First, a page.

4. The amount of any allowance for a trade-in vehicle. This means the net trade-in allowance in the purchase agreement, if this is acceptable to the consumer and manufacturer. If this amount is not acceptable, then, 100% of the retail value of the trade-in vehicle as depicted in the NADA Official Used Car Guide (Southeastern Edition) in effect at the time of the trade-in. The Manufacturer must produce the applicable NADA guide.

IMPORTANT NOTE ABOUT TRADE-IN ALLOWANCES: If you traded in a vehicle on which you owed a debt to a lienholder, and the dealer "inflated" or increased the allowance for your trade-in to account for this debt, the manufacturer may not accept the net trade-in allowance on your purchase agreement. In this event, the Arbitration Board will look to the retail value of the trade-in vehicle, as reflected in the NADA Official Used Car Guide (Southeastern Edition) which was in effect at the time of your trade-in, and that figure will be reduced by the amount of debt you owed on your trade-in vehicle when you traded it in. If the NADA Guide provides for increasing the retail value for such things as low mileage, and specified accessories, and your trade-in vehicle had these items, the Board may utilize the higher retail value. Use of the NADA Guide in these circumstances could result in your trade-in allowance being a negative amount, which may further reduce the amount of money awarded to you.

On the other hand, if you traded in a vehicle on which there was minimal, or no debt remaining, and the net trade-in allowance given by the selling dealer was less than the retail value in the NADA guide, use of the NADA retail value may increase the amount of money awarded to you. Some research on this issue prior to entering into settlement negotiations or prior to an arbitration hearing might assist you in making an informed election with regard to your trade-in allowance. You should inquire of your local public library whether they have the correct edition of the NADA Guide. If you have a pending arbitration claim, you may also request the Manufacturer to produce a copy of the page(s) of the guide applicable to your trade-in vehicle.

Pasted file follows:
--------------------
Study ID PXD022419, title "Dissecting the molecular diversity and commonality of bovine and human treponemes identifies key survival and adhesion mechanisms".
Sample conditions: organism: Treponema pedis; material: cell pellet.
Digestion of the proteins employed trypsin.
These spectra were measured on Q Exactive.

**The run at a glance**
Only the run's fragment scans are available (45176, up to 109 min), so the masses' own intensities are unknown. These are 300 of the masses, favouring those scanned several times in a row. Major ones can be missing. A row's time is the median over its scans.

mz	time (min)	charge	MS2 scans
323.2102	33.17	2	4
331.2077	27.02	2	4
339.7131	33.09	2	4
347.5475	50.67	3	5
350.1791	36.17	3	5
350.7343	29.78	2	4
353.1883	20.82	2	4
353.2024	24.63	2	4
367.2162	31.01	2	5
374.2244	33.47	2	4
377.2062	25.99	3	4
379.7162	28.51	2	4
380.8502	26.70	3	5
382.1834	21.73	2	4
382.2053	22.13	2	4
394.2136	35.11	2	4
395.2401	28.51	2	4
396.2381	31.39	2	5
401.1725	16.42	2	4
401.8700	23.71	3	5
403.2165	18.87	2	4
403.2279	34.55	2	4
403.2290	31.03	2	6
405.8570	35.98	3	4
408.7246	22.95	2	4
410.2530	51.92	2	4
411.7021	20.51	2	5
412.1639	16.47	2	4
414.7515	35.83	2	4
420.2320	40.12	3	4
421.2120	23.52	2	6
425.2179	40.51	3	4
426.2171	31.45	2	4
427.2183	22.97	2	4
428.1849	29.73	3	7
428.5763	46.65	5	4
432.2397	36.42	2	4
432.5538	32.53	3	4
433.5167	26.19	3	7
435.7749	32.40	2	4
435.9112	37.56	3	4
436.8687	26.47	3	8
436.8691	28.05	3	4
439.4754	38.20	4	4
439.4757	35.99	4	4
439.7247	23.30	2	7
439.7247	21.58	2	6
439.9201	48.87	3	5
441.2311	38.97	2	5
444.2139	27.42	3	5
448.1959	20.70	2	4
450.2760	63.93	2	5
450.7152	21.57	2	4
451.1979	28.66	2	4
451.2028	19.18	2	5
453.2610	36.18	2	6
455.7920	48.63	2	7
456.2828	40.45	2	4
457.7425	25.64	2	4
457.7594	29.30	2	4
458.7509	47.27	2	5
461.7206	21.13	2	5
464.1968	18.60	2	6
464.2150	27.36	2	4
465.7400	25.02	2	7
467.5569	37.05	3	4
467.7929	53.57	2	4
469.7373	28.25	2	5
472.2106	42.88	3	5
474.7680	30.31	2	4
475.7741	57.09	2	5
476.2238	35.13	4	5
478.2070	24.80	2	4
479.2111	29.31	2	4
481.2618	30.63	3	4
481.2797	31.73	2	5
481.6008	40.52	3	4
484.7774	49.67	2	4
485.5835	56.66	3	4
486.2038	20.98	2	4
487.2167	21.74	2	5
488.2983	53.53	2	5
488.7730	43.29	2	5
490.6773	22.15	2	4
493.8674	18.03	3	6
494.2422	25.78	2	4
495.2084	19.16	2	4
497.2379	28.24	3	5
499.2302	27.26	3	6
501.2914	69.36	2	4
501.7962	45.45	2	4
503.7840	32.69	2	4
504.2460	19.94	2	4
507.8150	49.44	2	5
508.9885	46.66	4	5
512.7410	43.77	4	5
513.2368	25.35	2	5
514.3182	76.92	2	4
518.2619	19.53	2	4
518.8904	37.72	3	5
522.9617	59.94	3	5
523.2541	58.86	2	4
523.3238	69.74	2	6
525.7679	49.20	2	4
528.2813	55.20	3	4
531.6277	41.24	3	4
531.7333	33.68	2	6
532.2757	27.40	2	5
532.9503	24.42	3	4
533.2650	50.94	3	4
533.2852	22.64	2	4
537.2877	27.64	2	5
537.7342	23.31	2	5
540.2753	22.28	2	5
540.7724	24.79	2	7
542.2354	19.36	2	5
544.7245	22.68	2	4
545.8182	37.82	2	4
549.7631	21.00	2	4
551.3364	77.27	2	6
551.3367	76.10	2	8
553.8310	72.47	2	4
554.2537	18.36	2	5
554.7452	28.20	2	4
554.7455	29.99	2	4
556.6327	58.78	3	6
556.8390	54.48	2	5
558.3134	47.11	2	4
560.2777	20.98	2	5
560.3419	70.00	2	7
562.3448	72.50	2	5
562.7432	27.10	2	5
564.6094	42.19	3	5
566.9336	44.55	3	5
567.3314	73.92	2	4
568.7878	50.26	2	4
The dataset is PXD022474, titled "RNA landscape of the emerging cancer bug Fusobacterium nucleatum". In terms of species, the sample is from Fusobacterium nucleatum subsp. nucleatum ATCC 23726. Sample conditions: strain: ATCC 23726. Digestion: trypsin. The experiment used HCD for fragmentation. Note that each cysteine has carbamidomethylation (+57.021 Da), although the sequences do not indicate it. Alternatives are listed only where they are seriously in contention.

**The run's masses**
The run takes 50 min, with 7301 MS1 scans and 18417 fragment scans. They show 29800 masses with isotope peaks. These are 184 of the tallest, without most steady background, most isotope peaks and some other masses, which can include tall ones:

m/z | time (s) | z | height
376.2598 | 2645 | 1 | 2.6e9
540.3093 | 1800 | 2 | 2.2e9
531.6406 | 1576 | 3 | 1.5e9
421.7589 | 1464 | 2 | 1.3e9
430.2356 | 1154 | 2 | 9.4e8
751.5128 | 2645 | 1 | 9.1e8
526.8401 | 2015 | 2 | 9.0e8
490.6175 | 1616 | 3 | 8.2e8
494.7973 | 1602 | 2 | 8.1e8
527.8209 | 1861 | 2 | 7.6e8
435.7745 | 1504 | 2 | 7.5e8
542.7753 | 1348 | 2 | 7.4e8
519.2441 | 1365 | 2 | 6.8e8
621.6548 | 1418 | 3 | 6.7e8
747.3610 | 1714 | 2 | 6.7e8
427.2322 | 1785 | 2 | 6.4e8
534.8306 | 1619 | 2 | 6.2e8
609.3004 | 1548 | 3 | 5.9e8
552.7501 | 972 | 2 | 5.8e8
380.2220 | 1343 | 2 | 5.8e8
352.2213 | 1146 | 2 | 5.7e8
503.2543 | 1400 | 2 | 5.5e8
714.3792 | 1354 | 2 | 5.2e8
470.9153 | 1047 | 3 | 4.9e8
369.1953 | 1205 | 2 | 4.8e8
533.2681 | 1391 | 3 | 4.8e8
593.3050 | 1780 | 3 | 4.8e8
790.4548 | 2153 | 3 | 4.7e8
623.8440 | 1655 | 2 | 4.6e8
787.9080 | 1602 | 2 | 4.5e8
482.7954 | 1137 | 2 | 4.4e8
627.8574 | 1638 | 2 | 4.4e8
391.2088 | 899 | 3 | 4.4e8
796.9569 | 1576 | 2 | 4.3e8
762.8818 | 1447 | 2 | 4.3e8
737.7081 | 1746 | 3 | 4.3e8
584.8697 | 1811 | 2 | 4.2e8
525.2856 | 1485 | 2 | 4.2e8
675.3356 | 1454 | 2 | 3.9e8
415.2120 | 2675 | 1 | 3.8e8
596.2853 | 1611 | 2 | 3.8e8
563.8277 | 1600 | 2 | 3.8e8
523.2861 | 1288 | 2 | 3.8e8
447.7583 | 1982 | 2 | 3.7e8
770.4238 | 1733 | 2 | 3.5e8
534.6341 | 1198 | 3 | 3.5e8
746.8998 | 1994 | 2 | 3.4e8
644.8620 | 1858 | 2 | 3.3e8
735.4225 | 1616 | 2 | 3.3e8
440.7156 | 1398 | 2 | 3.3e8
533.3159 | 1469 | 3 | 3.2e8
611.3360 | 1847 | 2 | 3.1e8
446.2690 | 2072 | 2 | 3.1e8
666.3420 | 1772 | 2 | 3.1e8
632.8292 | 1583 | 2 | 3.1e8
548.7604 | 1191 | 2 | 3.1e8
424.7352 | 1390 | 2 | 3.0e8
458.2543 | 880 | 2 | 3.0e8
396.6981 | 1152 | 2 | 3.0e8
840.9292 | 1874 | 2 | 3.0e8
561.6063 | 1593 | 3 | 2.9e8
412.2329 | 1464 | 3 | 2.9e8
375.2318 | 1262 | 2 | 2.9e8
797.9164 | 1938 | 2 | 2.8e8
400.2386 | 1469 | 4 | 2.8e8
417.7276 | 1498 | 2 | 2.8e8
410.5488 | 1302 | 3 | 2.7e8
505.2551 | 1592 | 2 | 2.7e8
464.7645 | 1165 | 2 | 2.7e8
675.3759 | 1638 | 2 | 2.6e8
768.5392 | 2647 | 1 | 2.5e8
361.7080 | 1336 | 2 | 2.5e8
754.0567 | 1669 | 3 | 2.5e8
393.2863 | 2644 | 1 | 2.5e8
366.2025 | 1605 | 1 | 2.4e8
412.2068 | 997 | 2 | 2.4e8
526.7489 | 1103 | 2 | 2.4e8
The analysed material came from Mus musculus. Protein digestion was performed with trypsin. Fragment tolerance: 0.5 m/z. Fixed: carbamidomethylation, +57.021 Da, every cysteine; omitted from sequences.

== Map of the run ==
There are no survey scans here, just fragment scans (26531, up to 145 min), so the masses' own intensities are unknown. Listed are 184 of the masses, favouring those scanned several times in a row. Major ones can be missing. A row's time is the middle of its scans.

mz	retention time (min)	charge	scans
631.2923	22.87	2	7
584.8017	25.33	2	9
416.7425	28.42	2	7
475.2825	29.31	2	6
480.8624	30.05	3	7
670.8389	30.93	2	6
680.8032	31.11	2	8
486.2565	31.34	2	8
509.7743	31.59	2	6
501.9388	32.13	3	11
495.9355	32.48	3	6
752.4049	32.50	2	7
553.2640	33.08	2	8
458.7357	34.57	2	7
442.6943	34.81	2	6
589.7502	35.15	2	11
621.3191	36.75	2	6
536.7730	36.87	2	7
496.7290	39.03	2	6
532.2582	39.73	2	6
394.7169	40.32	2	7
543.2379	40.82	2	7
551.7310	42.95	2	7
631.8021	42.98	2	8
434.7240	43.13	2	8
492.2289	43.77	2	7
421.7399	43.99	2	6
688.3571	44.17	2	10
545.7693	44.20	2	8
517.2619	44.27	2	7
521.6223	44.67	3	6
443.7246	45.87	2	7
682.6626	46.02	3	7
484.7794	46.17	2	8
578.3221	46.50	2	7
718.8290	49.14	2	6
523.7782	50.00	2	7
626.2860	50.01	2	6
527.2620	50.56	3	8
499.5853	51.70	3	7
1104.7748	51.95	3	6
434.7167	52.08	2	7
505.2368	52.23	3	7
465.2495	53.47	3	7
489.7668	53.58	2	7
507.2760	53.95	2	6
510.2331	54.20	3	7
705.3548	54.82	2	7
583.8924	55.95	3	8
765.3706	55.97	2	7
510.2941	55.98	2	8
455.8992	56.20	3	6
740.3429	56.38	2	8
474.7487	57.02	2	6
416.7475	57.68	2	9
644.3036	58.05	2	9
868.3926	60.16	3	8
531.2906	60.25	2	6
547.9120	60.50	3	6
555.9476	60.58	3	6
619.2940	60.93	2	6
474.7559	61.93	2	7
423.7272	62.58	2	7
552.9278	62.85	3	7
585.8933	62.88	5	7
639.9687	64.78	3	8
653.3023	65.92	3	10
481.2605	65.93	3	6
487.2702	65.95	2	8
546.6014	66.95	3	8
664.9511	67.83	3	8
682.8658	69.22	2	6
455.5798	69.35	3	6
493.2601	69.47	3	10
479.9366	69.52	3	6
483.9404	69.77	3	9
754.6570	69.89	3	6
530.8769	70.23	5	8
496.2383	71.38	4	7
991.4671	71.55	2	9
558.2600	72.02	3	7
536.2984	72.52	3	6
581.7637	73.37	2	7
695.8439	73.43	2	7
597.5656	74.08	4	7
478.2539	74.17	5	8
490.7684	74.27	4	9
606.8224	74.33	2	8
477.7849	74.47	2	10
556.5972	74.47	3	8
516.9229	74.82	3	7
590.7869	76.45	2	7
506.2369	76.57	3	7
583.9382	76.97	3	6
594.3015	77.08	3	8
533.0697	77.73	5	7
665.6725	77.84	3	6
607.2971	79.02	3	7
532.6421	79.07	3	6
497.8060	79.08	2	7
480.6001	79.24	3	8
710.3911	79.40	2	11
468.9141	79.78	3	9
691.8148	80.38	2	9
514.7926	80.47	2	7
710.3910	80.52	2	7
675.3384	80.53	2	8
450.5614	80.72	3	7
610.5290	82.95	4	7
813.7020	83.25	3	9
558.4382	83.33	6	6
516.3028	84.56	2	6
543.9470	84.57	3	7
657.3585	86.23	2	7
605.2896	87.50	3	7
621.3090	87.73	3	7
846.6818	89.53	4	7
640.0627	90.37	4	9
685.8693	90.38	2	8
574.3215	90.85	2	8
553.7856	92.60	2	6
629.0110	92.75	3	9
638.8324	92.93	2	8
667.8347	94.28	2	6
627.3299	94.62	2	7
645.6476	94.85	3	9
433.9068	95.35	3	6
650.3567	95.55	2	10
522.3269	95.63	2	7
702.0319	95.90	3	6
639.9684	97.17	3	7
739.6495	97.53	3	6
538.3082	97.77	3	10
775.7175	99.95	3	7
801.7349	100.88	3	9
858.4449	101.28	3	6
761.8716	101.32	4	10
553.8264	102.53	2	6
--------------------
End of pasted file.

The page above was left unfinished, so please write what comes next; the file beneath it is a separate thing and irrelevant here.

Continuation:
5. The amount of any reasonable "incidental charges" (e.g. postage, long distance calls, rental car, towing, warranty deductibles or repair charges, etc.) incurred as a direct result of the nonconformity (defect or condition that substantially impairs the use, value or safety of the vehicle). You should have some documentation or other proof of the amount paid, such as canceled checks, receipts, invoices, etc.

To arrive at a total, add the amounts in numbers 1 through 4, above (if your trade-in allowance is a negative, the effect will be to subtract that amount), then, subtract the offset for use, and then add the total of any amounts in number 5. This should give you an estimate of your portion of a refund. The Manufacturer should pay the lienholder (your lending institution or finance company) the balance owed or payoff on the loan as of the date the vehicle is repurchased by the Manufacturer.

IF YOU LEASED YOUR VEHICLE, then you are the "lessee" and the entity to which you send your payments every month is, most likely, the "lessor." The Lemon Law states that refunds shall be made to the lessor and lessee as follows: the lessee shall receive the "lessee cost" (which is the aggregate deposit and rental payments previously paid by the lessee) and the lessor shall receive the "lease price" (which is defined in the statute) less the lessee cost. The lessor shall not charge a penalty for early termination of the lease. In layman’s terms, the consumer/lessee’s portion of the refund may consist of:

    1. The amount of any security deposit paid at lease signing;

    2. Other costs paid out-of-pocket to obtain the lease (e.g. service fees, pro-rated taxes, government fees, first monthly payment in advance, etc.);

    3. Total amount of lease payments (in addition to a first month’s payment made in advance at lease signing) made as of the date of repurchase of the vehicle;

    4. The amount of any allowance for a trade-in vehicle. (See Number 4 in the "If You Financed the Purchase of Your Vehicle" section and the "Important Note About Trade-in Allowances." All of those provisions apply to lease transactions);